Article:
Wednesday, May 31, 2017

Did airline pilot and wife know they were taking powerful elephant tranquilizer?




CENTERVILLE, Ohio - A Spirit Airlines pilot and his wife died of an overdose of cocaine and carfentanil, a drug so powerful its primary use is to tranquilize rhinos and elephants, the coroner’s office in Montgomery County, Ohio confirmed on Tuesday.

Brian Halye, 36, and Courtney Halye, 34, were found dead in their Dayton-area home in March by their four children, who called police. 

The toxicology results confirm what the coroner’s office had previously hinted at the commercial passenger airline pilot died of an accidental drug overdose. 

The deaths came a week after Brian Halye’s last flight, prompting criticism of the random system used to test pilots.

Local health officials say the results are consistent with an increasing pattern of people using extremely powerful drugs, and combining potent opioids like fentanyl and carfentanil with cocaine and other drugs.

The autopsy does not make clear if the Halyes knew the cocaine they were taking contained carfentanil — a synthetic opioid 100 times stronger than fentanyl and 1,000 times more powerful than morphine. 

It does indicate, however, that both Halyes took the drug by injection. Courtney Halye had needle puncture marks on her right thigh and left wrist, the report shows, while Brian Halye had a single needle puncture mark on his right arm. 

Intentionally injecting cocaine into the body with morphine, heroin or other drugs is known as a “speedball.”

The powerful concoction has killed celebrities, including former Saturday Night Live star John Belushi more than three decades ago. 

Earlier this month, Hamilton County Coroner Dr. Lakshmi Sammarco warned Cincinnati-area cocaine users that their stashes could be cut with fentanyl or heroin without their knowledge, the Cincinnati Enquirer reported.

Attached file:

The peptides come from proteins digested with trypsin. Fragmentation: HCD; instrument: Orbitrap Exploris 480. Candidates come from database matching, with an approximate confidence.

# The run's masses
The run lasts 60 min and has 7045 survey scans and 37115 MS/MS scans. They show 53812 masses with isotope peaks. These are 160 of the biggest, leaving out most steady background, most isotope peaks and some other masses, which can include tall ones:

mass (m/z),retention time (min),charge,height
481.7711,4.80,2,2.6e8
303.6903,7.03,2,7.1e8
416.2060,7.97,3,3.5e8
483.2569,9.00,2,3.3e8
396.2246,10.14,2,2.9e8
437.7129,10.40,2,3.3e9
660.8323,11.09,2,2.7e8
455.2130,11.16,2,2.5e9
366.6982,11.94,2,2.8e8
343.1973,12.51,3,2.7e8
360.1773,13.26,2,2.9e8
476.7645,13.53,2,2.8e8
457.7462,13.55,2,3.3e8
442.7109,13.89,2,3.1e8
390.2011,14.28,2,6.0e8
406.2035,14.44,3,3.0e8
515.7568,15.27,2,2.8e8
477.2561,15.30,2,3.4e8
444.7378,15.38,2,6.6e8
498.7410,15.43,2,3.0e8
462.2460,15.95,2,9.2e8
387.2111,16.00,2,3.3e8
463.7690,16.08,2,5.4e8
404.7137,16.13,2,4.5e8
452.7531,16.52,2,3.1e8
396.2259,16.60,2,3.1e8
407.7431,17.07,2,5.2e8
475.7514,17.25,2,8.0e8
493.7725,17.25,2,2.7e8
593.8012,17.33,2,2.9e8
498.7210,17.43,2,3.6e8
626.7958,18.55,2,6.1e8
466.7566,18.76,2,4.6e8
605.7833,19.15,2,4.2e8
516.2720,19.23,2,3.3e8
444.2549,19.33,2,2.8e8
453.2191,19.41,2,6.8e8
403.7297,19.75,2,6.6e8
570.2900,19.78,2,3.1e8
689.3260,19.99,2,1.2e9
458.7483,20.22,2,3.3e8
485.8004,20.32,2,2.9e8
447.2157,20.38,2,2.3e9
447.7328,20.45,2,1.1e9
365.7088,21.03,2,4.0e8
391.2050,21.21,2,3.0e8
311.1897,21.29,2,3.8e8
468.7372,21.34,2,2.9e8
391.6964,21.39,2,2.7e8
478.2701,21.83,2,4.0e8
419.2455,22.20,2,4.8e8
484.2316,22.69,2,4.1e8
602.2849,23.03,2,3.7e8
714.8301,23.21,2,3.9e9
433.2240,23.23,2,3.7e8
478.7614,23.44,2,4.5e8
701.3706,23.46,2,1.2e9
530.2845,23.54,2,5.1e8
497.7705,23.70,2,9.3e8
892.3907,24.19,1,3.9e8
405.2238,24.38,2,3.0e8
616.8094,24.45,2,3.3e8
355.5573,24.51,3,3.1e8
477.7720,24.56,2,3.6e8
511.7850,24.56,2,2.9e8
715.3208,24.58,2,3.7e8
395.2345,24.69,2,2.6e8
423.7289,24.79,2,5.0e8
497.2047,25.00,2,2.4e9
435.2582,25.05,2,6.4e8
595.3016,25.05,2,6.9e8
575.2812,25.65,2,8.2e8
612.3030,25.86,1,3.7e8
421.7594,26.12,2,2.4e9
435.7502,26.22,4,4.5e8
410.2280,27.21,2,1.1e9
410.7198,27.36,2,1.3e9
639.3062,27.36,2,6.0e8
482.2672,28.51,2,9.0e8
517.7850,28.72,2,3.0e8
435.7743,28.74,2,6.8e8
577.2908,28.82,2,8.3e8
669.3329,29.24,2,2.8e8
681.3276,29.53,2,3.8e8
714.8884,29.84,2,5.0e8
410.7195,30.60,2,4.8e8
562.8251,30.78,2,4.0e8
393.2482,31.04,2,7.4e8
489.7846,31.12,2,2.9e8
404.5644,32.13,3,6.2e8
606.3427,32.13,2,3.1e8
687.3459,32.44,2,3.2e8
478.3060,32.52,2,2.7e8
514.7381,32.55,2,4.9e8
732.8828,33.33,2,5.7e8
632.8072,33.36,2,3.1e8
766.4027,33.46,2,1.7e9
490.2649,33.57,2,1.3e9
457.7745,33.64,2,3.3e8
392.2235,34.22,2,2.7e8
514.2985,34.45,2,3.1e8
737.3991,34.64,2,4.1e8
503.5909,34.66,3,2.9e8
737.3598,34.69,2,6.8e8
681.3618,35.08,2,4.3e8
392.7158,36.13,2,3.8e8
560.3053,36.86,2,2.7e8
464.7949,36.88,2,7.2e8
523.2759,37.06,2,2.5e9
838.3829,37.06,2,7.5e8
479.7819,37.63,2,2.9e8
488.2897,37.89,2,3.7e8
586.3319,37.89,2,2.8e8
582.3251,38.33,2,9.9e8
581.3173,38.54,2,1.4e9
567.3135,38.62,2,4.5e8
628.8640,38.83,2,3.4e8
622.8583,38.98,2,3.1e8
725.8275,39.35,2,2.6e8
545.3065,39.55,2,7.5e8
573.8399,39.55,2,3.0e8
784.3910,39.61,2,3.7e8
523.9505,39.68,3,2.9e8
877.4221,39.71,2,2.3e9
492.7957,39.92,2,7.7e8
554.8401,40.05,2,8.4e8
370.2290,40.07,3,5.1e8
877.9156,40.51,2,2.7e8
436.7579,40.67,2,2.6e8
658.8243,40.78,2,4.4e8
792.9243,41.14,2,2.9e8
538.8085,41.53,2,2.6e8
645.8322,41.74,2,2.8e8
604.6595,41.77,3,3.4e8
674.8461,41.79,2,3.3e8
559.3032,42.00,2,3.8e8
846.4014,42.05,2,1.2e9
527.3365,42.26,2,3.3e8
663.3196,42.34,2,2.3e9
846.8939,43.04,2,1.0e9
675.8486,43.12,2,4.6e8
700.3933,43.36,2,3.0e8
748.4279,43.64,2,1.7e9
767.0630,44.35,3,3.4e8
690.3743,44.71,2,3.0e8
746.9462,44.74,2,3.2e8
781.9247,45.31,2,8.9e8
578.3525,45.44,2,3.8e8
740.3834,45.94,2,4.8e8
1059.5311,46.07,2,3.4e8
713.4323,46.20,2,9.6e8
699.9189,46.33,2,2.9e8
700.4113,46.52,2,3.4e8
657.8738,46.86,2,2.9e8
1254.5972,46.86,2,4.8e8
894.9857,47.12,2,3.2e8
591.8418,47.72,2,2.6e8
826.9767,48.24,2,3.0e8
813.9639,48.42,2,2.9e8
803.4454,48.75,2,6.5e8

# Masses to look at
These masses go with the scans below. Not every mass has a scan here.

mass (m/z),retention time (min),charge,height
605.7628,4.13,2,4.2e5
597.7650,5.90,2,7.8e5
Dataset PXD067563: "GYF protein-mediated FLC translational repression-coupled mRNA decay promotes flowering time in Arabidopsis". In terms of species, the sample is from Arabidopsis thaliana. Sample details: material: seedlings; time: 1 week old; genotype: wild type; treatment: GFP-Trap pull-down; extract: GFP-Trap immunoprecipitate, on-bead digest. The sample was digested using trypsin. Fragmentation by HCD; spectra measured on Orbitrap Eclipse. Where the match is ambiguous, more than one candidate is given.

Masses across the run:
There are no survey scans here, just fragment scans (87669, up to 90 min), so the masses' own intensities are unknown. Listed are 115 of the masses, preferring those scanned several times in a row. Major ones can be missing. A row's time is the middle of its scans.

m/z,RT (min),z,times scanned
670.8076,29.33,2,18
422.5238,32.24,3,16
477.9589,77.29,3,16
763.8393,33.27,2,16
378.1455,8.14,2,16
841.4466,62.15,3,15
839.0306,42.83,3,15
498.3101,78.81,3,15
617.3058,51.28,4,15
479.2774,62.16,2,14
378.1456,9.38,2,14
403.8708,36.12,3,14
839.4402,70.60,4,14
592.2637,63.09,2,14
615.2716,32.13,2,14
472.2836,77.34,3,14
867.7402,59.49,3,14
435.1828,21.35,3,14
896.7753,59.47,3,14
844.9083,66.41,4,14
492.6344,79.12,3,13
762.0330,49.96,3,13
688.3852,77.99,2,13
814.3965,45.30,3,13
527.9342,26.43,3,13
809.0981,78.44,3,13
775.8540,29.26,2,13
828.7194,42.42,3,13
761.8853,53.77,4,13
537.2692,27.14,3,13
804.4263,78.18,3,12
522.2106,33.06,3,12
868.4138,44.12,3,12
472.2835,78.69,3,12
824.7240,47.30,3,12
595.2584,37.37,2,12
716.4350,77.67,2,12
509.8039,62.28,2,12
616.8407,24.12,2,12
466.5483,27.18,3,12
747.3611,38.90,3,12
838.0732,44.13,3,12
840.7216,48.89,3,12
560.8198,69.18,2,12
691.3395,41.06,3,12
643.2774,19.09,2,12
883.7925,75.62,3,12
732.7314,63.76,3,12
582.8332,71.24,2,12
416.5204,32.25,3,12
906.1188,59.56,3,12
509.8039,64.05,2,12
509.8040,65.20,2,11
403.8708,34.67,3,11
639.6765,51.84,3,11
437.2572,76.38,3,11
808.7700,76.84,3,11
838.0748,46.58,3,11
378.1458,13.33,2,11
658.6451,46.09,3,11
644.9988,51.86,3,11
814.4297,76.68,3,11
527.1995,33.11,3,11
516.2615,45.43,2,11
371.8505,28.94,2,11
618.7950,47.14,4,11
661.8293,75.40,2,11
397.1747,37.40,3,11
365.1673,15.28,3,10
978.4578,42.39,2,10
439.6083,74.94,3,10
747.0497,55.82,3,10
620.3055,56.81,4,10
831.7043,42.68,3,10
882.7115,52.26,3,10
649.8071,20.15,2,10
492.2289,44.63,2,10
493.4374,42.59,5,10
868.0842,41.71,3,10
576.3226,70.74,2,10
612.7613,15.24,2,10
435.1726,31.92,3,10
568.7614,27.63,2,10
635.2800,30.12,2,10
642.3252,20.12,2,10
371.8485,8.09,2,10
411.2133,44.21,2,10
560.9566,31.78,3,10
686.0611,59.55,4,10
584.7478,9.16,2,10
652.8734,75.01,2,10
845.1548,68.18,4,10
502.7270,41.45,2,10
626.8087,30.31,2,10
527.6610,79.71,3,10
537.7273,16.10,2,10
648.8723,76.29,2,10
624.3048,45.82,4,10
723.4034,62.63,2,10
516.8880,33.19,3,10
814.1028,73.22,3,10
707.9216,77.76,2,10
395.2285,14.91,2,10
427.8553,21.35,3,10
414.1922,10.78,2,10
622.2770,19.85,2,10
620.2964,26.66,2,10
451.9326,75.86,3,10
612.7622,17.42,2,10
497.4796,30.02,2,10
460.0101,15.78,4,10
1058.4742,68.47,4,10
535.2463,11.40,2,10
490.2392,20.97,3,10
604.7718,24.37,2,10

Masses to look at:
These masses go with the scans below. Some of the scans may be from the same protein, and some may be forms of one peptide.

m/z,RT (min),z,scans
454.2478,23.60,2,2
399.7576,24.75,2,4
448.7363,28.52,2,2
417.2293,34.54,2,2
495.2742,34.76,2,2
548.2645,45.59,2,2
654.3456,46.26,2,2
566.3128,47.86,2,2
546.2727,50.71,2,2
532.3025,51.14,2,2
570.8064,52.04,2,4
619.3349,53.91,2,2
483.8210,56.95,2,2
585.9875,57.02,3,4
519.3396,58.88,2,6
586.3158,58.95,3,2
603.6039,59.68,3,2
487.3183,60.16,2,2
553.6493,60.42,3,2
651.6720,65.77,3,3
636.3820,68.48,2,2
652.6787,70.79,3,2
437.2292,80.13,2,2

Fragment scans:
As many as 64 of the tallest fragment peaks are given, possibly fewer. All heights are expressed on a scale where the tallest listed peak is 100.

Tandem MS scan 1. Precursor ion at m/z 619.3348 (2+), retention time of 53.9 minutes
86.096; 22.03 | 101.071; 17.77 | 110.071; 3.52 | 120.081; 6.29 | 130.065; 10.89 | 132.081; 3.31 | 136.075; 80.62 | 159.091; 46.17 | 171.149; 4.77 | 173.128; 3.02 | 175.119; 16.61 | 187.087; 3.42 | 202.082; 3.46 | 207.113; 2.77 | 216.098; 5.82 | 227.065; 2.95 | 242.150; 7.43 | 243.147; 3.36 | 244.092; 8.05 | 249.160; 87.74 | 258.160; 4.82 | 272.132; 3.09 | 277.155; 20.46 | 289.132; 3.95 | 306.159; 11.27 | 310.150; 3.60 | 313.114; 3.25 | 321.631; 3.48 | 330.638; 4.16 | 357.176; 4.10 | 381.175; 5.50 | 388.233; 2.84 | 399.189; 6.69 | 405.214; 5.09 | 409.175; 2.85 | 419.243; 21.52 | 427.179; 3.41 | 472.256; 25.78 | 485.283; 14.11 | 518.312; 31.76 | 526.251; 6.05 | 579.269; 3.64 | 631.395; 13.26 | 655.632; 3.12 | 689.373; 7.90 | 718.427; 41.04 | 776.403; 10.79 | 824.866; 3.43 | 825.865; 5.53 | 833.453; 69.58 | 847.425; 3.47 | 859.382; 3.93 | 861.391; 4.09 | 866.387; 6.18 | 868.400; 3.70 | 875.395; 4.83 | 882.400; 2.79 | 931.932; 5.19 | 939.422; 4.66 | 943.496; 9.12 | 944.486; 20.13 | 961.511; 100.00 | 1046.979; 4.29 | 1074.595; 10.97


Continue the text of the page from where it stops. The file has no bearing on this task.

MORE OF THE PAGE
Cuyahoga County Medical Examiner Dr. Thomas Gilson last week told a U.S. Senate subcommittee that he believed drug dealers may be mixing cocaine and fentanyl as a way to increase opioid addiction in the black community, according to The (Cleveland) Plain Dealer.

The Dayton Daily News reports the autopsy report doesn't indicate if the Halyes knew the cocaine contained carfentanil - a synthetic opioid 100 times stronger than fentanyl and 1,000 times more powerful than morphine. But the autopsy report does show that both Halyes took the drug by injection.

Original article can be found here:   http://www.fox25boston.com


Brian Halye with the couple’s three children


Often used to boost the potency of heroin, the deadly opioid carfentanil is increasingly showing up in cocaine and other drugs, including counterfeit pills resembling prescription drugs.

A synthetic opioid so potent it can bring down an elephant is partly responsible for the deaths of a Centerville airline pilot and his wife, according to autopsies released Tuesday. 

What’s unclear is whether Brian and Courtney Halye knowingly took carfentanil or if the drug hundreds of times more potent than heroin was laced into the cocaine also detected in their bodies.

It is known that dealers are increasingly putting fentanyl and carfentanil — both extraordinarily powerful opioids often used to boost the potency of street heroin — into other drugs, including cocaine, according to officials. 

It’s a frightening prospect to street drug users, considering a few granules of carfentanil no larger than table salt can kill a person. 

Carfentanil is 100 times stronger than fentanyl and 10,000 times more powerful than morphine, according to the Drug Enforcement Administration (DEA).
Its primary legitimate purpose is a tranquilizer for large animals like rhinos and elephants. Carfentanil has been linked to a significant number of overdose deaths nationwide, including fatalities in Montgomery County.

Last September, the DEA issued a nationwide warning about the health and safety risks of carfentanil that can also resemble powdered cocaine.

The Cuyahoga County Medical Examiner’s Office attributed 19 deaths in January to cocaine mixed with more powerful opioids. 

"If someone is using cocaine, they might not be expecting it to be mixed with fentanyl," U.S. Attorney Carole Rendon told Cleveland.com.

Original article can be found here:   http://www.mydaytondailynews.com


Brian Halye and son








2 comments:

Anonymous said...

Speedballing ... shades of the 60's.

Anonymous said...

Damn! Causes you to wonder if the commercial pilot of the passenger jet you're flying in is all fck'ed up at the aircraft controls.